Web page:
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Hospital staff use theatrical technique to improve care

Emergency department nurses in London find a novel way to improve care.
staff re-enactment

Emergency department nurses have found a novel way to deal with the inevitable stresses of their job.

A team from Whittington Health NHS Trust in north London have been taking part in a practice development project using a theatrical technique pioneered in Brazil in the 1960s.

The Theatre of the Oppressed was developed by Augusto Boal as a means of promoting social and political change. The audience is encouraged to be active and halt the performance to suggest alternative responses to scenes.

Emergency department (ED) matron and project lead Kerry Wykes said the project, funded by the Florence Nightingale Foundation, had helped nurses work through problems in a safe and creative way.

Helps stress

‘One unexpected benefit was about how a lot of participants felt it helped them deal

Emergency department nurses have found a novel way to deal with the inevitable stresses of their job.


Colleagues in a London ED learn empathy through drama   Photo: Barney Newman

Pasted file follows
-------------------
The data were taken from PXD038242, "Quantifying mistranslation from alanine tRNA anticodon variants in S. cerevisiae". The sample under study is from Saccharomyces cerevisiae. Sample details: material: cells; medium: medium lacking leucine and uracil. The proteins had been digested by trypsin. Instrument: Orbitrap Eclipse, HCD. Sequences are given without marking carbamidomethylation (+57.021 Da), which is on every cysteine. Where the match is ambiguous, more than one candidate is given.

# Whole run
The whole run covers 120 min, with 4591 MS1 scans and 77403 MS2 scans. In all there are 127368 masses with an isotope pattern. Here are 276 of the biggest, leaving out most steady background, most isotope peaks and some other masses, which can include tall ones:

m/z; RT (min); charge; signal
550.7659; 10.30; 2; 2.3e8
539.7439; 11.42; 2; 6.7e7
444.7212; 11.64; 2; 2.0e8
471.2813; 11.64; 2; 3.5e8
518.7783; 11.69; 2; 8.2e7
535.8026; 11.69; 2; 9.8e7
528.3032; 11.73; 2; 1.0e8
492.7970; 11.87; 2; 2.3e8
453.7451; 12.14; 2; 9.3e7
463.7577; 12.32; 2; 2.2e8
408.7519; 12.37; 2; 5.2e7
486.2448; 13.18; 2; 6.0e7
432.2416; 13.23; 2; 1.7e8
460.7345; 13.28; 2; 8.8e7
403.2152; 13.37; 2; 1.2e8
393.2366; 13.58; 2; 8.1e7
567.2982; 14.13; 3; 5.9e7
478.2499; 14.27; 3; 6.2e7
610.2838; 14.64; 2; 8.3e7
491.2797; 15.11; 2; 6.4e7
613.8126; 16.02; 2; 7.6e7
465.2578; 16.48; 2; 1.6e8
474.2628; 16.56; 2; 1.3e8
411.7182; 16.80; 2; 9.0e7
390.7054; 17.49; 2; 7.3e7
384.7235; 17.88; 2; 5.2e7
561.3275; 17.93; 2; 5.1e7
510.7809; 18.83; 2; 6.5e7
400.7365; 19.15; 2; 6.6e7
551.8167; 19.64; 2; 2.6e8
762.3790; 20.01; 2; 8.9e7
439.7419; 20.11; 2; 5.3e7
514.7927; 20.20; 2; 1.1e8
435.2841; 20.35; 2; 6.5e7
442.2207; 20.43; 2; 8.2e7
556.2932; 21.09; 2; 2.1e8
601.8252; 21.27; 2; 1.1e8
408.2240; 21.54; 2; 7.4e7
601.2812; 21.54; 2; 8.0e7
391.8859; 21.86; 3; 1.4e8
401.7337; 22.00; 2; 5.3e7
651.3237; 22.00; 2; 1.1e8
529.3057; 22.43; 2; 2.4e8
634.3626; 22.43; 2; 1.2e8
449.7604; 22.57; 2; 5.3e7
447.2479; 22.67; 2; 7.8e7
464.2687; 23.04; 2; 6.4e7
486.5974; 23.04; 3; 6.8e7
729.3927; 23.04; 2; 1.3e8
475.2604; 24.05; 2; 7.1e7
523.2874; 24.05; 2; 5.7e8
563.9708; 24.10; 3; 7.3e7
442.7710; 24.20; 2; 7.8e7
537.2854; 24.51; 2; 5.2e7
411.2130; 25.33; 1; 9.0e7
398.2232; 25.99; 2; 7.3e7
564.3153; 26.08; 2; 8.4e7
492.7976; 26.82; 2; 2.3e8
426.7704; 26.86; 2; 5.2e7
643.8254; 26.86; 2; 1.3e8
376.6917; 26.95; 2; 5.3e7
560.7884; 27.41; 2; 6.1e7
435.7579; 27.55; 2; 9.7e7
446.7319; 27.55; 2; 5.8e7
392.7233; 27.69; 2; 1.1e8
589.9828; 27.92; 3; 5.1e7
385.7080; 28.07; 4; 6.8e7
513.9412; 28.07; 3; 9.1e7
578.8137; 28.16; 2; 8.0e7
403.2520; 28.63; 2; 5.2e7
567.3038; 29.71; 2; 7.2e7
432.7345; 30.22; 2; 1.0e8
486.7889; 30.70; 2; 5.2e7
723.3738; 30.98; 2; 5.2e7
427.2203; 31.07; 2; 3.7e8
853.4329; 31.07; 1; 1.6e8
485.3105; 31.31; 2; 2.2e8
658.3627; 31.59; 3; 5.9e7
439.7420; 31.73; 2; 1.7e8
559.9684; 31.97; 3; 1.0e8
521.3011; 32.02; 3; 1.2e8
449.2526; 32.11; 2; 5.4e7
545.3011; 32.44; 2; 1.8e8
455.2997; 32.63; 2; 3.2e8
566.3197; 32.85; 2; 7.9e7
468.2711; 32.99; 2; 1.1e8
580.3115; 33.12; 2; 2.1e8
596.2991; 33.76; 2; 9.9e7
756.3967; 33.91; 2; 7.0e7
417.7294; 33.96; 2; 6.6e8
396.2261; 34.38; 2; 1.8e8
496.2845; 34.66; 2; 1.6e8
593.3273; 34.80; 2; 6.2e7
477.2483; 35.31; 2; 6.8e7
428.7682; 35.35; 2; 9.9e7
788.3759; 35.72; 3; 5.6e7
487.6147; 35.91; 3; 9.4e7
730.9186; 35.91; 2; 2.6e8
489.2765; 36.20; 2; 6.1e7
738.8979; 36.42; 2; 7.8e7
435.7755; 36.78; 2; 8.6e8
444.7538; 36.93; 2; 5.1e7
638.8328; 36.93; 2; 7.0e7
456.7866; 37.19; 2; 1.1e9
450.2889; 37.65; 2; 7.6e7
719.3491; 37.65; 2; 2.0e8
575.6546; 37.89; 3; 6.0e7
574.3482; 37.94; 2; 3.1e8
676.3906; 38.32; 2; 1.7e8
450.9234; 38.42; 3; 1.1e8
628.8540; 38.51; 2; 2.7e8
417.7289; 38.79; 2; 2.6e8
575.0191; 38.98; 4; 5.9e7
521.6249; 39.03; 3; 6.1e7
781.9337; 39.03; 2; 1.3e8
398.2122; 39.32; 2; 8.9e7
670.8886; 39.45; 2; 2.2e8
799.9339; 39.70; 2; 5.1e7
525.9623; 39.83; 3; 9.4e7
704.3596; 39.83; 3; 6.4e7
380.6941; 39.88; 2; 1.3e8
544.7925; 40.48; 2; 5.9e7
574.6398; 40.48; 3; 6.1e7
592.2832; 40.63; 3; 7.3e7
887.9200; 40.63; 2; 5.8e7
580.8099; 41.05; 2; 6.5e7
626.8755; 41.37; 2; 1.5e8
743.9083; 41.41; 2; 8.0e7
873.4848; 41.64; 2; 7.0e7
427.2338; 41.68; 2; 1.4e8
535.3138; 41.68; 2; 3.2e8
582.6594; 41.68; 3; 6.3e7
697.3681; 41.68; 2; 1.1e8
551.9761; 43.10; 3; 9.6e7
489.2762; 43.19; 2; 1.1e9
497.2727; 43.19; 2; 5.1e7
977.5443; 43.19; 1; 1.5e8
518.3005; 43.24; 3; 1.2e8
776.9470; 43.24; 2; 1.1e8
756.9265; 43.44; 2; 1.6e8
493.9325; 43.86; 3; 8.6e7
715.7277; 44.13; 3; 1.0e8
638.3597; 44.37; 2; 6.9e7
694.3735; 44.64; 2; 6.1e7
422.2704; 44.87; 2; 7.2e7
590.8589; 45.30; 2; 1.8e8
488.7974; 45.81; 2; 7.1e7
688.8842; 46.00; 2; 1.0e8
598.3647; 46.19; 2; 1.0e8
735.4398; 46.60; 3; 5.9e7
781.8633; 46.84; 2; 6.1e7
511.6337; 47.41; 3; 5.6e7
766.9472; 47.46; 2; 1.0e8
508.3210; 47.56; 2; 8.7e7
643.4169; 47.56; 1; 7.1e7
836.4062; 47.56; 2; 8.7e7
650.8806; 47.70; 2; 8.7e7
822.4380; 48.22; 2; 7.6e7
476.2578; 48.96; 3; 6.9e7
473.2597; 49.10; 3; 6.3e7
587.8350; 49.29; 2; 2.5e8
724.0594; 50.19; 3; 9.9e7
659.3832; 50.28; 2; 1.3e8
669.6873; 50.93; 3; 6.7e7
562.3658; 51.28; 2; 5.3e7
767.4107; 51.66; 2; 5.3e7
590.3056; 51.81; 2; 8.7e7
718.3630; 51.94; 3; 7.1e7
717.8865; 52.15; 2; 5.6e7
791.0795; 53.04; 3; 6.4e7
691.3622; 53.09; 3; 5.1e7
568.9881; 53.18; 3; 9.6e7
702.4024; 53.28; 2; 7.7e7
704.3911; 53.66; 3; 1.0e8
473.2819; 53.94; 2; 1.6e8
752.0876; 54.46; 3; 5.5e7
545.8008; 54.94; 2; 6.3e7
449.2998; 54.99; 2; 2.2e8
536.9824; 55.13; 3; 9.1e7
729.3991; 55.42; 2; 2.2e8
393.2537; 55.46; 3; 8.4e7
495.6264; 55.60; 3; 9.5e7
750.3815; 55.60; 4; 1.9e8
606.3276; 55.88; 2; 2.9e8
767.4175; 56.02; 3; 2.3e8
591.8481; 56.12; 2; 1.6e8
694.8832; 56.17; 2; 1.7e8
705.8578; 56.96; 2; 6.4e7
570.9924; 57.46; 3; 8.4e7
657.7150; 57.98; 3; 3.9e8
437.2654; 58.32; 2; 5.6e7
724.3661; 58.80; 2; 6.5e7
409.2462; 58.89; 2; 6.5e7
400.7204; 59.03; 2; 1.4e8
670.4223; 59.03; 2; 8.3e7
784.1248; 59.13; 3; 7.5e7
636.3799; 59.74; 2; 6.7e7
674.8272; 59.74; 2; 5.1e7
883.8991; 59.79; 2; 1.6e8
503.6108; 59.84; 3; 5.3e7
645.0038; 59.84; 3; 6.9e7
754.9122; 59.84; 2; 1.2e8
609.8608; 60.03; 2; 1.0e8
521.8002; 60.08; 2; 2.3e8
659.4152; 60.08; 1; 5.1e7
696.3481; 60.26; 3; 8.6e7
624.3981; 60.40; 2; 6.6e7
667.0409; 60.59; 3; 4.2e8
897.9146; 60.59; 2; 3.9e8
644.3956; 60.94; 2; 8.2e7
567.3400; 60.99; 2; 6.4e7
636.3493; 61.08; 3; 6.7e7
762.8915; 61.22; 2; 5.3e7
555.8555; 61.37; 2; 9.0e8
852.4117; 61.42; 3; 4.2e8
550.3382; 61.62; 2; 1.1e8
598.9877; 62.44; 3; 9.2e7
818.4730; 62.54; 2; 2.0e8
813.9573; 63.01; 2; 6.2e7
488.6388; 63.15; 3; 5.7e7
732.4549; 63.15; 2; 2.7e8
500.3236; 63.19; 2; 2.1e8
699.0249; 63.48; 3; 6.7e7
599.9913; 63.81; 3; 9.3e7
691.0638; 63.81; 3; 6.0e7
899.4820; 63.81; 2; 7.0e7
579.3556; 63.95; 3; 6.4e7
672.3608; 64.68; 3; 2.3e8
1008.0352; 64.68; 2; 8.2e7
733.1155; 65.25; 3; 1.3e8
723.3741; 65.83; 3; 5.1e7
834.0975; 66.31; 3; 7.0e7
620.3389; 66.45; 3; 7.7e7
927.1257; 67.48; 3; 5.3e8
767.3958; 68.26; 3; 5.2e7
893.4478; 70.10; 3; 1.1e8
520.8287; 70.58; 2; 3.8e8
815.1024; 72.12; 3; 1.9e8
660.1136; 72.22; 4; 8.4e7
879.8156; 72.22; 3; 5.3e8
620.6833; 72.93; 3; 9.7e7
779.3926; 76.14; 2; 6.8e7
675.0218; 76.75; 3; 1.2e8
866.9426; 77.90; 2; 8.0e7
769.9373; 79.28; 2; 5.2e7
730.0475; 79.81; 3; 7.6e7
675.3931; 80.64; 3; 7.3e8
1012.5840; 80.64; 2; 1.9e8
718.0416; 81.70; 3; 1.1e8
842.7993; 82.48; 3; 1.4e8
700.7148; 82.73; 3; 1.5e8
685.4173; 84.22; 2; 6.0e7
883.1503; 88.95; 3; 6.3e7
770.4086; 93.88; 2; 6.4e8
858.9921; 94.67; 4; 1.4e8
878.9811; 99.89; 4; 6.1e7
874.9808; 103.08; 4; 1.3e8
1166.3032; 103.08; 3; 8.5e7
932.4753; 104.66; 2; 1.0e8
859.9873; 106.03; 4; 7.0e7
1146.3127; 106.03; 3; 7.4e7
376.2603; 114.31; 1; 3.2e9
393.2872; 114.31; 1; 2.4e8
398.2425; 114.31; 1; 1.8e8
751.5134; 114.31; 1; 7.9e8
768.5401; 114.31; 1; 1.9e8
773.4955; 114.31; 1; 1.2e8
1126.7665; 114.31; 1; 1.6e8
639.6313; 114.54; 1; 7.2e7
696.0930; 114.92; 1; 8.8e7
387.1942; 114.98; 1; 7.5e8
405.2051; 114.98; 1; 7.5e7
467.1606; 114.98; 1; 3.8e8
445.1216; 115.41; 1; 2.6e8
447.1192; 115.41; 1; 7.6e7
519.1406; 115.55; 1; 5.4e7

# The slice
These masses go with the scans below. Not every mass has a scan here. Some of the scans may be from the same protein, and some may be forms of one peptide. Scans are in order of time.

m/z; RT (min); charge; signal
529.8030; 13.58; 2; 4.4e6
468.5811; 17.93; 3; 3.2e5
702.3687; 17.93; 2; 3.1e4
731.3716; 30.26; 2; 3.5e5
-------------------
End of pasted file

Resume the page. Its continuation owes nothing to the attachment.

A team from Whittington Health NHS Trust in north London have been taking part in a practice development project using a theatrical technique pioneered in Brazil in the 1960s.

The Theatre of the Oppressed was developed by Augusto Boal as a means of promoting social and political change. The audience is encouraged to be active and halt the performance to suggest alternative responses to scenes.

Emergency department (ED) matron and project lead Kerry Wykes said the project, funded by the Florence Nightingale Foundation, had helped nurses work through problems in a safe and creative way.

Helps stress

‘One unexpected benefit was about how a lot of participants felt it helped them deal with the stress of work much better,’ she said.

During a session at the RCN international centenary conference in London on Tuesday, the group performed a short piece set in an ED.

Ms Wykes said a group of nurses, doctors and patient educators took part in three workshops, which were facilitated by students from the Royal Central School of Speech and Drama.

Now she hopes to make a video that others can use for practice learning, and has plans to tour the performance around other organisations.

Team-building

ED junior sister Jo Poulter said the project had been a good team-building activity.

‘It was good to get to know each other and it was fun. We were communicating and breaking down ideas.’

Fellow ED junior sister Anifat Yussuf added: ‘We don’t really understand what it’s like to be a patient and this forced us to step back and look at our role as nurses.’

 

 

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